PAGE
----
If anyone out there is following along with our little training calendar, then you might have noticed this weekend was the longest run in footsy history (not the longest run in Sal history, as we know that she previously trained for and completed the Nashville 1/2 in 2007). But definitely the longest run in Liv history....and I was nervous come Saturday morning.
I was nervous, but also excited. I woke up to the most beautiful day in DC, not a cloud in the sky. The sun was shining and when I took Tallulah out for her morning walk, I think it was the first time I've felt warm rays of sun on my face since November. Not to mention, we had a new route planned, one around the center of it all in DC, around the Mall and all the monuments, Tidal Basin, and the Capitol.
What I also knew about Saturday (thanks to "Storm-tracker Steve" - my co-worker who diligently sends out alerts for any sort of weather happenings) was that we were under a high wind watch all day long. This wind watch included sustained winds of 35 to 40MPH with wind gusts possible of 60MPH.
Okay, point taken - it's supposed to be windy....except for I didn't really get it... it was going to be WINDY. If you paid attention to the national news at all on Saturday, then you might have seen that this happened:
That's the National Christmas Tree folks. It was planted firmly in the ground of the White House Ellipse. Sal and I were basically running by here - maybe even when this very thing happened. Except we would have never known it because mostly we were running with our heads down and our eyes closed.
Let me back up and describe the worst three miles ever run in either of our lives. At any point during these three miles, if Sal had said, "Okay, this sucks monkey balls, let's quit" I would have responded with, "OMGthankyou, I've been waiting for you to say that."
It started out fine enough - us just kind of looking at each other like, whoa - this wind is worse than we thought. Then Sal put in her busted headphones (seriously yurbuds, we'll take 2 pair now thankyouverymuch), and it was like the headphones created this wind vortex, drastically amplifying the sound in her ears. She couldn't hear anything - me talking or her music - so basically, she just ran with her hands covering her ears the entire time. Next we're barely approaching mile one and the wind blows something into her eye. She couldn't even open it for me to see if I could find what was in it. Eventually, whatever it was made its way out of her eye, and then she just had tears streaming down her face for the next two miles after that. As we approach the Washington Monument, the leaves that are being blown into us might as well be weapons. I seriously think one caused my ankle to bleed.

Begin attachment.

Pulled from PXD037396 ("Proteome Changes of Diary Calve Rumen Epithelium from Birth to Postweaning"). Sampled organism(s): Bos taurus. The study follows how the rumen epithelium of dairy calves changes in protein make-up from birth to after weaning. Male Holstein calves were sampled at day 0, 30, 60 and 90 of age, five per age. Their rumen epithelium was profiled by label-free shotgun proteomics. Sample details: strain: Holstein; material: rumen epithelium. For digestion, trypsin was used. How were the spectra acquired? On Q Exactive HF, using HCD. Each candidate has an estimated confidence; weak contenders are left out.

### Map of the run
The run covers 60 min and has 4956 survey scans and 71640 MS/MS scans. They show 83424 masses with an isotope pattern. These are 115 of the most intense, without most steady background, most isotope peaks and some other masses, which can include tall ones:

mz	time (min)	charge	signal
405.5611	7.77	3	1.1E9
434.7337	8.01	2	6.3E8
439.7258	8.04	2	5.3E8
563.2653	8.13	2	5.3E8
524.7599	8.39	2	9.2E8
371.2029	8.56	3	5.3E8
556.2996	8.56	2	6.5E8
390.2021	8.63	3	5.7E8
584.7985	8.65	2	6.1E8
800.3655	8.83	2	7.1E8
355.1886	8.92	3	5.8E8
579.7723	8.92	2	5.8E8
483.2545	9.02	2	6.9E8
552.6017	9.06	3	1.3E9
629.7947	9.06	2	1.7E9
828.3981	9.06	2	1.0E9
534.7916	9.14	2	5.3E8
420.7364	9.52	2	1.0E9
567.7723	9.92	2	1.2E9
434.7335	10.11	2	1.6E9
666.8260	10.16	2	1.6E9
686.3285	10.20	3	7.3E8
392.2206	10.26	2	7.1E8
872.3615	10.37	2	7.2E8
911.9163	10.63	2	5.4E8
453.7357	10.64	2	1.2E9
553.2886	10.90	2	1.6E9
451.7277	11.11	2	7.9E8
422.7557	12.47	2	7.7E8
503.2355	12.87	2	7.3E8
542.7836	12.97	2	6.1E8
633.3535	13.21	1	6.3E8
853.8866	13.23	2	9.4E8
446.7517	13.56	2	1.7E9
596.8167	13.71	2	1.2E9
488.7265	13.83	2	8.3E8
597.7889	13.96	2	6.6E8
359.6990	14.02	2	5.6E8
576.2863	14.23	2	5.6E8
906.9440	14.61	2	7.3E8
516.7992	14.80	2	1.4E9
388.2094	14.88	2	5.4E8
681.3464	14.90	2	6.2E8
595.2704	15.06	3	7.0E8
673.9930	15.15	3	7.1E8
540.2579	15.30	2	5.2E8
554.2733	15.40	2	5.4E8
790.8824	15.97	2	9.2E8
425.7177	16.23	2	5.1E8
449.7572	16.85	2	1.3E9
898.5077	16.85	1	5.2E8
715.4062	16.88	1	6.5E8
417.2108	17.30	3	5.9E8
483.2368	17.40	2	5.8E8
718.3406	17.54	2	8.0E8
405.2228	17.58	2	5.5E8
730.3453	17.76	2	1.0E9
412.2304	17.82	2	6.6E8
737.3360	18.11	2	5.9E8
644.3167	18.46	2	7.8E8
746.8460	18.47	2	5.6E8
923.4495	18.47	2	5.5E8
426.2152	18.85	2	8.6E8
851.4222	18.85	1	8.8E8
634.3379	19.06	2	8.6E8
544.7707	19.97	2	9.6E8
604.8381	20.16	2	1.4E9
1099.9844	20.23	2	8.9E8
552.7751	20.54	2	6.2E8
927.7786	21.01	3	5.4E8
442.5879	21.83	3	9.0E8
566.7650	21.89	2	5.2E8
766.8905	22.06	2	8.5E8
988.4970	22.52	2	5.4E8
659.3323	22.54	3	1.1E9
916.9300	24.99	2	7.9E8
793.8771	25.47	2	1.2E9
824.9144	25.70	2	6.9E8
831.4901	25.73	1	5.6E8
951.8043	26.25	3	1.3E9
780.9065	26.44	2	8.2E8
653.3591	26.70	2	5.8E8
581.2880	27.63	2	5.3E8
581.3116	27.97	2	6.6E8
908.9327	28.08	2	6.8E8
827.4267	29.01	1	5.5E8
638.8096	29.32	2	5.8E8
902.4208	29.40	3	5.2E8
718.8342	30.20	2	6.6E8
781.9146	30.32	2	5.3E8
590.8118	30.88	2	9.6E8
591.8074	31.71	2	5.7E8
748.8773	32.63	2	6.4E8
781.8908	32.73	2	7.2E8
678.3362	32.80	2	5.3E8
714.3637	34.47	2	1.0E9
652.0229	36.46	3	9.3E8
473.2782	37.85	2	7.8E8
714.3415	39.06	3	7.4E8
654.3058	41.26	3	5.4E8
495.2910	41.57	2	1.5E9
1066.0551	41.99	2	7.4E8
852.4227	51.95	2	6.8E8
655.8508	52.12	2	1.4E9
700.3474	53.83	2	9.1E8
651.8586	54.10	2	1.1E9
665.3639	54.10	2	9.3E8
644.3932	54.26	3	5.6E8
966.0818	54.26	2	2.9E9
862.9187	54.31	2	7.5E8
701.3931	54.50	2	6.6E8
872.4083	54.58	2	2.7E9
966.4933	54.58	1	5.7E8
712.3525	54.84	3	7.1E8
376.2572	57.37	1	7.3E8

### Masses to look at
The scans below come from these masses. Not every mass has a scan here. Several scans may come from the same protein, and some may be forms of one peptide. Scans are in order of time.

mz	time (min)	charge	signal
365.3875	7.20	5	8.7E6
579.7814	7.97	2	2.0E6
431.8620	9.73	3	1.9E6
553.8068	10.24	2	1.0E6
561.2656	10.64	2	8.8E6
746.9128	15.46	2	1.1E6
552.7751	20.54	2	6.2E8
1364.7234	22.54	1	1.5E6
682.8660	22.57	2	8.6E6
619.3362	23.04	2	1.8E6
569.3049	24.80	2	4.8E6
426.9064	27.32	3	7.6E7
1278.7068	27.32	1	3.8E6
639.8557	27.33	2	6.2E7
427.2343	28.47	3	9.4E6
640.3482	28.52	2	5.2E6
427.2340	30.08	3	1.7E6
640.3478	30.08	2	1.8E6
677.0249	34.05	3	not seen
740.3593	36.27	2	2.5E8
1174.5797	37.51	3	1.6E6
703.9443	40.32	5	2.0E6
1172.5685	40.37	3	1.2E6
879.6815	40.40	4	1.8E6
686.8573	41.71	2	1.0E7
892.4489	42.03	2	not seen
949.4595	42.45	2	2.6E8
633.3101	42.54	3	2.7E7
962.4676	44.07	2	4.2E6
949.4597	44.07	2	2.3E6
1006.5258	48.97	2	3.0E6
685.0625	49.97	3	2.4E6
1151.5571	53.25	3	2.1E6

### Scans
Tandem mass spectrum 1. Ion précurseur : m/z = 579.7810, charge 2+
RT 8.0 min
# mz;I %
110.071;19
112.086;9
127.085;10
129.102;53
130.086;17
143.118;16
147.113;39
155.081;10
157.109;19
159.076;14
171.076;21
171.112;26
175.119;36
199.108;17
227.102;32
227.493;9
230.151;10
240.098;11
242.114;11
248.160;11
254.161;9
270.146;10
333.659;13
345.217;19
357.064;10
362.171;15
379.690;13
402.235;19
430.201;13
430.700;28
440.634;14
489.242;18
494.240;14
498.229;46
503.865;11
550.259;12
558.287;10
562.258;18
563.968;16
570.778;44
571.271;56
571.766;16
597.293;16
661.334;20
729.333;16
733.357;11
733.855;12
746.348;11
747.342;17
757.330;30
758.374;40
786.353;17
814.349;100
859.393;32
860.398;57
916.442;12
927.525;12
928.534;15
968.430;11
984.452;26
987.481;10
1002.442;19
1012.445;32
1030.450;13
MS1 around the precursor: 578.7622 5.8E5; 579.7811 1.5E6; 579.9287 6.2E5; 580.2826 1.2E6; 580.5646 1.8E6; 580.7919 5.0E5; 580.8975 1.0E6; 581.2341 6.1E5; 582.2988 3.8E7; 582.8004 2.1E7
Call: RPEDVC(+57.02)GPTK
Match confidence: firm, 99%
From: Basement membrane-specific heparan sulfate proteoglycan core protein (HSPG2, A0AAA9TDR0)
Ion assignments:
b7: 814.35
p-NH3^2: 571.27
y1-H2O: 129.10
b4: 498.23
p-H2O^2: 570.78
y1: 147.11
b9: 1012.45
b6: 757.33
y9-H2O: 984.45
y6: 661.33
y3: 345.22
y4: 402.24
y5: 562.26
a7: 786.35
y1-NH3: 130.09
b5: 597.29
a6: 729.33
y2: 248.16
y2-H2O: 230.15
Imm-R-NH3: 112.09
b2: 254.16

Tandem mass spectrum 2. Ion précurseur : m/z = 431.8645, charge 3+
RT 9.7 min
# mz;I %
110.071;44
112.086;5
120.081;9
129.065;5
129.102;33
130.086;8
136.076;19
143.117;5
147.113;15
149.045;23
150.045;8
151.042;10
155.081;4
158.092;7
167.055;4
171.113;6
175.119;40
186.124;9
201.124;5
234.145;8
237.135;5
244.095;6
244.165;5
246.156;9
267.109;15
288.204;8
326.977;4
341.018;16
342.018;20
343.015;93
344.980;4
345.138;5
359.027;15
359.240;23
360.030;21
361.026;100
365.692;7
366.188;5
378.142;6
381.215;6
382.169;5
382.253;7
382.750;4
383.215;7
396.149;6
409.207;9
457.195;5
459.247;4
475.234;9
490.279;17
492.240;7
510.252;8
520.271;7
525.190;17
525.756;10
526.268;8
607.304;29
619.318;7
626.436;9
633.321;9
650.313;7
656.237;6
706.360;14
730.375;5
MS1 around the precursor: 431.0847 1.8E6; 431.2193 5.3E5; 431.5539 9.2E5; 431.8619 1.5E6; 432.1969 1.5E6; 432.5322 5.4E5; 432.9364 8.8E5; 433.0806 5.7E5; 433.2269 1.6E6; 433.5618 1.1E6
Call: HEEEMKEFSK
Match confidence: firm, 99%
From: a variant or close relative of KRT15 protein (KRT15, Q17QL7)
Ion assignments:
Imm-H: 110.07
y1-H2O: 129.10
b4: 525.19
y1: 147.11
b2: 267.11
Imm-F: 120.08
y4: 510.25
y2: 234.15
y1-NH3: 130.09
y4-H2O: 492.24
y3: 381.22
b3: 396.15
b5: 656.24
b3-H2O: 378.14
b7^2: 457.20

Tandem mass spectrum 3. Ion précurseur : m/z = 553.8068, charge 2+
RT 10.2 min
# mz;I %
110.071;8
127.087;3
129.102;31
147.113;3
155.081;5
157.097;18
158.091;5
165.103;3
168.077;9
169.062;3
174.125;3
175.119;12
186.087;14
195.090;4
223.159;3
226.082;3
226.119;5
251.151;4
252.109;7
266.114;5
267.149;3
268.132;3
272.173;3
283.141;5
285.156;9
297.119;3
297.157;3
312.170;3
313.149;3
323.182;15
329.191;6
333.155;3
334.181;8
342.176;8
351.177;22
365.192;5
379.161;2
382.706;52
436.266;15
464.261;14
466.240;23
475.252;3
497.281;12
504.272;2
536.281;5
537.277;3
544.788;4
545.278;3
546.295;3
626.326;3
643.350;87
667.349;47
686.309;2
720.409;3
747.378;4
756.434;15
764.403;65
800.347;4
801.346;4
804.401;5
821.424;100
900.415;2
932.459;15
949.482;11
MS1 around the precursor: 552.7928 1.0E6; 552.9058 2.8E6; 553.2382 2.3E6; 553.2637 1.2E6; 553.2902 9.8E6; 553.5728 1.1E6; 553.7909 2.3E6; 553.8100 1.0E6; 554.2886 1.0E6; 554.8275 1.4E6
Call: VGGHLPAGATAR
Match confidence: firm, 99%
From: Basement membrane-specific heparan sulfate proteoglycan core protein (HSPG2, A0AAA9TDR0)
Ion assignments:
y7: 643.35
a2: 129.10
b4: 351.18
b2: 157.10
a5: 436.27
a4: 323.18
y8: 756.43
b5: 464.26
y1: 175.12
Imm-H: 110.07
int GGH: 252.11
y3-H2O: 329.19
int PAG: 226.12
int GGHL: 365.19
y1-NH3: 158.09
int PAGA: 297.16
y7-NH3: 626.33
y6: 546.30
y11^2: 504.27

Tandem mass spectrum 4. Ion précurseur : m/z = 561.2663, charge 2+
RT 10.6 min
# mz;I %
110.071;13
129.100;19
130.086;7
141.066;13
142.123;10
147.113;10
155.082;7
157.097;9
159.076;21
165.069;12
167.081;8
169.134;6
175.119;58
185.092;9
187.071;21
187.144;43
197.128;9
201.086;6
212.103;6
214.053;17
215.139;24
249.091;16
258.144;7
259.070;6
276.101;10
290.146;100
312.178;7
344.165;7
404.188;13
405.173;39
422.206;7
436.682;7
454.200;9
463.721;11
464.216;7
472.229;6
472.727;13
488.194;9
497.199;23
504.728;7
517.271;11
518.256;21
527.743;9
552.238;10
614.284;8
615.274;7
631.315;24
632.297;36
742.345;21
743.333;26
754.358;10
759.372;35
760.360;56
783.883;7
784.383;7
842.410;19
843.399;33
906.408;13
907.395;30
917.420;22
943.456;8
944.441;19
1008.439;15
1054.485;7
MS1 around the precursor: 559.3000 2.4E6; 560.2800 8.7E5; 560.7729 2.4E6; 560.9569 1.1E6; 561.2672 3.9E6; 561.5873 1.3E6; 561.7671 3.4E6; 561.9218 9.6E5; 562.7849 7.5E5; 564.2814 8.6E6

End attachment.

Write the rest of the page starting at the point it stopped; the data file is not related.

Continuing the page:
Meanwhile, we're seeing these other runners who don't appear to be half as miserable as we are and I'm thinking, what gives? Why do they seem like this is not a problem for them? All the while my left calf is really tight, and because I'm an injury hypochondriac and get super nervous any time I feel the slightest bit of pain, I'm now contemplating walking.
We finally get a little break from the wind after we circle behind the Lincoln Memorial and head toward the Tidal Basin, when a piece of glass somehow is blown up and hits Sal's leg and fell into her shoe.
Also, our fabulously planned route is foiled due to the National Mall restoration and the construction of the new MLK memorial resulting in all of these closed sidewalks. I'm looking down at my watch realizing that because of the alterations we've had to make to our route, we aren't even at the half-way four mile mark yet.
But somehow, we didn't stop, even though we definitely weren't enjoying ourselves. Running back up the mall was made little easier considering we were no longer running directly into the wind. Finally we got into a groove and surprisingly, miles five and a half to about seven and a half were the best miles of the run for me. And I have to say, I was so proud of myself when I finished the longest run of my life.
Then I get home and I'm telling husband about our run and he says, "So what? That was like one-third of a marathon?" ha... nope, not even. But baby steps folks - I think we're going to be just fine for our April 10th 10 miler.
What about you? What do you think is the worst weather element to run in? We've exposed ourselves to freezing cold, icy paths, and now extreme wind. We haven't even tackled rain yet - but as we were running Saturday, I was thinking I might prefer rain over wind?
P.S - It's here y'all - tomorrow we'll be live blogging as we *gulp* - sign up for the 2011 MCM.